There are many replicas of Paris’ Eiffel Tower around the world, but perhaps the most famous can be found on the Las Vegas strip.
Vegas is, of course, the gambling capital of the world, yet few in Cesar’s Palace, the Luxor or the Bellagio have been brave enough to back little Les Herbiers progressing to Tuesday’s Coupe de France final, in which they will tackle Paris Saint-Germain at Saint Denis.
No cup competition is quite like France’s version of the FA Cup. Qualifying rounds for this year’s tournament started in February 2017, with around 8000 teams from French Polynesia in the middle of the Pacific Ocean to sides from Guadeloupe in the Caribbean, Reunion in the Indian Ocean and French Guiana all involved.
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It may be a national competition, but it is a tournament that truly spans the globe. The odds are infinitesimal, then, that a side from Les Herbiers, a town of little over 15,000 people in western France, should have progressed through to the final – especially as they are struggling to hold their own in the third tier of the game.
PSG, currently on a record winning run of 23 victories, stand in their way to immortality.
While there may only be around 400 kilometres geographically between the teams, they are worlds apart on a sporting basis. The average third-tier player takes home a wage in the region of €2,500 per month - a salary PSG star Neymar takes just under 36 minutes to earn.
Les Herbiers' entire budget for the year, €2 million, is dwarfed by that of PSG, who have €540m.
"The final must be over after 20 minutes," PSG right-back Thomas Meunier bullishly stated after the Ligue 1 champions shrugged off Caen to reach the Stade de France.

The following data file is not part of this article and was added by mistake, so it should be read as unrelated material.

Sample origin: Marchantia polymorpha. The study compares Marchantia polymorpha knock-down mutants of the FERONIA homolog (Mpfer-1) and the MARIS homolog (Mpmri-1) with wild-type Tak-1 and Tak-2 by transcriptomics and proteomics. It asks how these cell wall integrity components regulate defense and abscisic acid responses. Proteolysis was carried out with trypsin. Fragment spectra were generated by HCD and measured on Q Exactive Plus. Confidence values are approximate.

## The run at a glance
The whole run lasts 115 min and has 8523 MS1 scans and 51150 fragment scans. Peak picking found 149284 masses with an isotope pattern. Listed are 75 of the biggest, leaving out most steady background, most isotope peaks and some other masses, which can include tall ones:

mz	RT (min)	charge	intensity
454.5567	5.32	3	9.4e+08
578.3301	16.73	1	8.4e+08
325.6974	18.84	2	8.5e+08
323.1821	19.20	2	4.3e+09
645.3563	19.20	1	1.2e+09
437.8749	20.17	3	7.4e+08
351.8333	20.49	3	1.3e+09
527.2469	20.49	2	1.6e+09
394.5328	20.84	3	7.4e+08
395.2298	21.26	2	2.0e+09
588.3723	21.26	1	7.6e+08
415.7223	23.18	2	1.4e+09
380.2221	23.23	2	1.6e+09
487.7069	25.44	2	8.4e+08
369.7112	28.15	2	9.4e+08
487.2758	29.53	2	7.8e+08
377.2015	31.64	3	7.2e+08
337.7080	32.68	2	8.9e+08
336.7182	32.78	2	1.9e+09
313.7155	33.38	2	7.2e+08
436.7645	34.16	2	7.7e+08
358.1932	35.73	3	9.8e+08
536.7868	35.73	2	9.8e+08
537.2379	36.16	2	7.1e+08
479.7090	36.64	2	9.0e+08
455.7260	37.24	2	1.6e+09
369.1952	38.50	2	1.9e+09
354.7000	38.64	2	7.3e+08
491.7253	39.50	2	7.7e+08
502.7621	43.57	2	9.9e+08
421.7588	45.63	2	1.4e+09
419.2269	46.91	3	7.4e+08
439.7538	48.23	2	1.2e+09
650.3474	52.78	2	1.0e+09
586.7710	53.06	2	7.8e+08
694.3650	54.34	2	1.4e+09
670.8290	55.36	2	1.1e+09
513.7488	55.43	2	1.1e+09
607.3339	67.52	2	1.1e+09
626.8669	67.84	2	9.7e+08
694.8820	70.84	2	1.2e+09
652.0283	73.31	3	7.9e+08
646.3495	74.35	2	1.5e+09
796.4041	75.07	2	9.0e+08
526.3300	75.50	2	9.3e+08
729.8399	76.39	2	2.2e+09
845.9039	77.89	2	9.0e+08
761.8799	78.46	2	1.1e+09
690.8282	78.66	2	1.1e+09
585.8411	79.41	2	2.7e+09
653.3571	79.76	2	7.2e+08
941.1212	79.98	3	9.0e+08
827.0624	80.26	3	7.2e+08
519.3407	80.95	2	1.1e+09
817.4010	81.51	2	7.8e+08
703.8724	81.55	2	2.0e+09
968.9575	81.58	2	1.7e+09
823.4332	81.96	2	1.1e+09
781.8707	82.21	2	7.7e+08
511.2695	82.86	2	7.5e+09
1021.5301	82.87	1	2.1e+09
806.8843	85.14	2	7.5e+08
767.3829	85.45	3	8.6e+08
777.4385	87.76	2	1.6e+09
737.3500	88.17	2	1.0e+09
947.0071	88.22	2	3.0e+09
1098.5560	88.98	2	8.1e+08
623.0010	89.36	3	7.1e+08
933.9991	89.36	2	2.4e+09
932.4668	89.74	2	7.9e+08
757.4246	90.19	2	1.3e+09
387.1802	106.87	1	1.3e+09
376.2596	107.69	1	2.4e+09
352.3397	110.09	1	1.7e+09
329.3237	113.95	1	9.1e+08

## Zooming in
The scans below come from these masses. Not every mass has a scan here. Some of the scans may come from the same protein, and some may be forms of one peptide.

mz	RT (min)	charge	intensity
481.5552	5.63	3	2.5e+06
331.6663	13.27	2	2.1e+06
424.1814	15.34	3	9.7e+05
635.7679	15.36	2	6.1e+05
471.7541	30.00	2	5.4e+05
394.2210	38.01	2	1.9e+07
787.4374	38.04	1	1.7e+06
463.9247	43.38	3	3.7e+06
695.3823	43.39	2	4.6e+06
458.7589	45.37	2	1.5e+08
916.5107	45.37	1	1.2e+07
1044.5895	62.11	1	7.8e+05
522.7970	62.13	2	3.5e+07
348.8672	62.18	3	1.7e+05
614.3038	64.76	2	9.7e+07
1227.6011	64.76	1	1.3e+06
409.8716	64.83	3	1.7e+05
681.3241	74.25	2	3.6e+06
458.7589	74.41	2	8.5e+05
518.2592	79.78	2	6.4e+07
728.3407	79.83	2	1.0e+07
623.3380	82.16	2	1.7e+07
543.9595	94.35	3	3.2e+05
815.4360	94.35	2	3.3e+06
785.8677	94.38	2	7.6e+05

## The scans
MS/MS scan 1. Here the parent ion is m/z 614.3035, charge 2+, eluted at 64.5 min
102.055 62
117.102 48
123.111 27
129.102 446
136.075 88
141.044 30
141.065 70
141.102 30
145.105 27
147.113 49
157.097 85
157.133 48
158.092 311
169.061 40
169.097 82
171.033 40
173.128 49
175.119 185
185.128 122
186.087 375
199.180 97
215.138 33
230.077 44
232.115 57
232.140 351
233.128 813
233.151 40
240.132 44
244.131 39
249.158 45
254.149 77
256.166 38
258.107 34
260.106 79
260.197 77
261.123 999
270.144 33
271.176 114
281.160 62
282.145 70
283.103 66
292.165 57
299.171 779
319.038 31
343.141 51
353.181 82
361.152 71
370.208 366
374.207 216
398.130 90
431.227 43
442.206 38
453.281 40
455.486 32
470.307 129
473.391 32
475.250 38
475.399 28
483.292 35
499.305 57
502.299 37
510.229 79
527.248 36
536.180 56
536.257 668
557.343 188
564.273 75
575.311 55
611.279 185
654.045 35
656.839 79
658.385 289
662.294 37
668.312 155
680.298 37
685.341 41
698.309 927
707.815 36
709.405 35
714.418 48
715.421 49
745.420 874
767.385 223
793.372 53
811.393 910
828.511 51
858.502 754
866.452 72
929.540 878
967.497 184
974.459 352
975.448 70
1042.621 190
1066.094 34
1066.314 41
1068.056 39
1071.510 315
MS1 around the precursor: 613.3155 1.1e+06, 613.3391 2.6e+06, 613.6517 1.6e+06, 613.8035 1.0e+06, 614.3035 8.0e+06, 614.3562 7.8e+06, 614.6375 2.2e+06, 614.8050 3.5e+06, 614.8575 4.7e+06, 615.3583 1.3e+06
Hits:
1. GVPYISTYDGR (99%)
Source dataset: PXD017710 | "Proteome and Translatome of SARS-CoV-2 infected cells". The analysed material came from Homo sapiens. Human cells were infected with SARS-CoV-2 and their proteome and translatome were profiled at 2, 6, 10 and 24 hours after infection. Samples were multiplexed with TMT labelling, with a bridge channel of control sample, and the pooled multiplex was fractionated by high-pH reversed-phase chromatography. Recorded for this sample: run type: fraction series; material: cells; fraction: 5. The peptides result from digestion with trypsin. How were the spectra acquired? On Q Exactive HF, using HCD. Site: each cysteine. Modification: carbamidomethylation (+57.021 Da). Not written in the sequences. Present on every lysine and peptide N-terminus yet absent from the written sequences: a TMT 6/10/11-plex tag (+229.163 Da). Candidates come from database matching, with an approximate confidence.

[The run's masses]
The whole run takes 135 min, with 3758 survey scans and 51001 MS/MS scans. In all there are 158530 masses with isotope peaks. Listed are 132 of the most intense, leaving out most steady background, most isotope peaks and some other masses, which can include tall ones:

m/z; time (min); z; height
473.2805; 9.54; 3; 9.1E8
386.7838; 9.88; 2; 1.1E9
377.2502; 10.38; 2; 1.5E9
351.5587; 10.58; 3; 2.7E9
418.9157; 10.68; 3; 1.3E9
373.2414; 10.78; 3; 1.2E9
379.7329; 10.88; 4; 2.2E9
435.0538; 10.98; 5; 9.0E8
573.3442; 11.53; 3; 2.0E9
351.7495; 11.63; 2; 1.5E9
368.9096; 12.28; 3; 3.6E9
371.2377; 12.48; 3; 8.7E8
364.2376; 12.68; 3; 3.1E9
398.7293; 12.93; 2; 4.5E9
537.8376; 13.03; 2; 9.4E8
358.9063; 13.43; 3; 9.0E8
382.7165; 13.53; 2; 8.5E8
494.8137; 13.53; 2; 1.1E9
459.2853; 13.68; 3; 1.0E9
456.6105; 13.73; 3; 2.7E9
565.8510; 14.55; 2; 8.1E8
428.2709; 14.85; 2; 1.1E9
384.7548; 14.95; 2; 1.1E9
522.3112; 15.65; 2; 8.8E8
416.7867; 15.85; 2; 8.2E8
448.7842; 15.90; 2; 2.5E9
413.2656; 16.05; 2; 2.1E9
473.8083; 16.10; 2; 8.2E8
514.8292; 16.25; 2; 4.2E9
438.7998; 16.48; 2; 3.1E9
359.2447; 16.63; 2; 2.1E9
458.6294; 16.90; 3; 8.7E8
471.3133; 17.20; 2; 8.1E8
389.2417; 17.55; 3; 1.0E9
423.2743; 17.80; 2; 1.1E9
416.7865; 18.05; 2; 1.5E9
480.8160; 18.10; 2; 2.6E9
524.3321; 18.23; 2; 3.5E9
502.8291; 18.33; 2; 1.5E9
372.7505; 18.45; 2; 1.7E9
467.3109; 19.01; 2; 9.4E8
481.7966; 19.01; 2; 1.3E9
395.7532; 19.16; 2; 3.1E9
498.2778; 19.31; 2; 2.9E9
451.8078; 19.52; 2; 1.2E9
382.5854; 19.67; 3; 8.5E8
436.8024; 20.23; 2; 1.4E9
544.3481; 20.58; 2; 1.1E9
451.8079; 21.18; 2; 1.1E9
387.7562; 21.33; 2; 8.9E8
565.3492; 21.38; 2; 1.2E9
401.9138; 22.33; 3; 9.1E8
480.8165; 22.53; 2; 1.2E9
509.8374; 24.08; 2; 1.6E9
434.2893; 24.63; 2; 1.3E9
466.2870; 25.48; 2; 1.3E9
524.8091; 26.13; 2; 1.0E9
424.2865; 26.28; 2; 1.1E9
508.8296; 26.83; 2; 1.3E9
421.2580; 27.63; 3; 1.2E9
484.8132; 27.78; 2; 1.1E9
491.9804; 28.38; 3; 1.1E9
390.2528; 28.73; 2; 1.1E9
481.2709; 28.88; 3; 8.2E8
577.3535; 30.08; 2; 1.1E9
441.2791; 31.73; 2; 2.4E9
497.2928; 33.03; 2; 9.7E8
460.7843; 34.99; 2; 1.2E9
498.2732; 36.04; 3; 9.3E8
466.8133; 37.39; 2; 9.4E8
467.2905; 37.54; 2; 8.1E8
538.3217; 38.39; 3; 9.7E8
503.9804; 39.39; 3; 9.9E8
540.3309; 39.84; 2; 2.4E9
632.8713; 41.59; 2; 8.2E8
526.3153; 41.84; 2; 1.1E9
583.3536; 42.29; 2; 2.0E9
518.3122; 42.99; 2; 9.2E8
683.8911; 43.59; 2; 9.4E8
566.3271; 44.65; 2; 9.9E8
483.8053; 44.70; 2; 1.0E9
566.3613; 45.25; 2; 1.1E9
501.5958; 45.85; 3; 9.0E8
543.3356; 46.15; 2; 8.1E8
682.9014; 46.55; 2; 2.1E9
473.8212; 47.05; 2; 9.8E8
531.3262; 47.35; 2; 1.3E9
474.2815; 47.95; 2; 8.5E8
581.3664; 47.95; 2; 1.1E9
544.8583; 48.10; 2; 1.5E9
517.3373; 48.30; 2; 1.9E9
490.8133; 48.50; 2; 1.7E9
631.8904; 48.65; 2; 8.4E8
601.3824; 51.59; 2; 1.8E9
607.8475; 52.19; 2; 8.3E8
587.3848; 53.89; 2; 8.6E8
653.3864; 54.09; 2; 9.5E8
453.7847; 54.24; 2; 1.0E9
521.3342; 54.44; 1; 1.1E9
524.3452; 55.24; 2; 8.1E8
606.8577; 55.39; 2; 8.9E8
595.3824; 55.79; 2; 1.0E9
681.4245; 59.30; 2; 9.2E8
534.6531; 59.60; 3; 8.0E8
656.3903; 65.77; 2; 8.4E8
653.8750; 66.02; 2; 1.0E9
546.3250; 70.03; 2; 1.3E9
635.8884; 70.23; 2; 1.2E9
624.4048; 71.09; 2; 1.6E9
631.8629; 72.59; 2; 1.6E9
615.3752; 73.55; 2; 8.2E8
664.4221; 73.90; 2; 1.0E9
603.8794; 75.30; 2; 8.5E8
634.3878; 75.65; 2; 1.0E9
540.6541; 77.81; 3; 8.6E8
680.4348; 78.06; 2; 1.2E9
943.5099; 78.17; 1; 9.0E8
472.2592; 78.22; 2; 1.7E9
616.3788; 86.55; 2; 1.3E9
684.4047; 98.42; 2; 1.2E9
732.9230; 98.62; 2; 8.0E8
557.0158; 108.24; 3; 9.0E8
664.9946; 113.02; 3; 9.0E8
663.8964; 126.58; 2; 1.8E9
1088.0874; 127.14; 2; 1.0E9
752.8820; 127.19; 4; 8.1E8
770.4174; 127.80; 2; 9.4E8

It is hard to argue with such a sentiment.
While the Parisians had the relative luxury of starting their competition in January, Les Herbiers were in action as early as October. After negotiating their fifth-round tie with JS Coulaines 4-1, they were nearly the victims of an upset themselves in the subsequent round, pushed to extra-time by Voltigeurs de Chateaubriant before winning through 5-1.
Since then, it has been the third-tier side creating a stir, although it might be a stretch to suggest they have done any giant killing.
“We’ve earned out place in the final and we owe it to no one,” captain Sebastien Flochon argued after fellow National side Chambly were seen off in the semi-finals. “Of course, you need a bit of luck at each turn, but we had to win our games.”
Indeed, the biggest scalps Stephane Masala’s side have taken on the road to the final are Ligue 2 outfits Auxerre and Lens, neither of whom is enjoying a good season.
And yet, there has been no shortage of drama in Les Herbiers’ remarkable progress.
“We didn’t just get to the final by snapping our fingers,” goalkeeper Matthieu Pichot pointed out.
He has emerged as one of the heroes of their unlikely run, stopping a penalty in the 3-0 victory over Auxerre then stopping two more spot kicks in a shootout against Lens in the quarters.
It was after that success at Nantes’ Stade de la Beaujoire that the Vendee club’s achievements started to be taken note of. They had trailed 2-1 in the shootout after star man Kevin Rocheteau saw his kick stopped, but the keeper produced heroics to turn the tie around.
Before the shootout, the keeper, who is a keen piano player and reader of fiction, had sat on a drinks cooler and disappeared under a jacket along with goalkeeping coach Anthony Corre with an iPad. He has since revealed that he watched a video of shot stoppers making crucial penalty saves, including his hero Gianluigi Buffon.
“I’m a little unorthodox,” he admitted to L’Equipe.
Former team-mates agree. Emmanuel Bourgaud, who now plays in Ligue 1 with another minnow, Amiens, described him as a “crazy fool”.
The 28-year-old, unlike many of his colleagues, was once a full-time footballer but this side of his personality prevented him from making genuine inroads after graduating from the youth ranks of Laval, then of Ligue 2 but the side against which Les Herbiers won a vital relegation battle on Friday, coming back from 2-0 down at home to claim a 3-2 success.
Now three times a week, he can be found in a bar in town, not drinking his talent away but instead playing belote, a traditional French card game.
In the town, meanwhile, local residents have constructed their own version of the Eiffel Tower bedecked in the club’s red and black as a tribute to the team ahead of their trip to the capital.
It might not be Las Vegas exactly, but should the minnows complete one of the most remarkable cup runs in modern football history, the little town will know a party that will put Sin City to shame.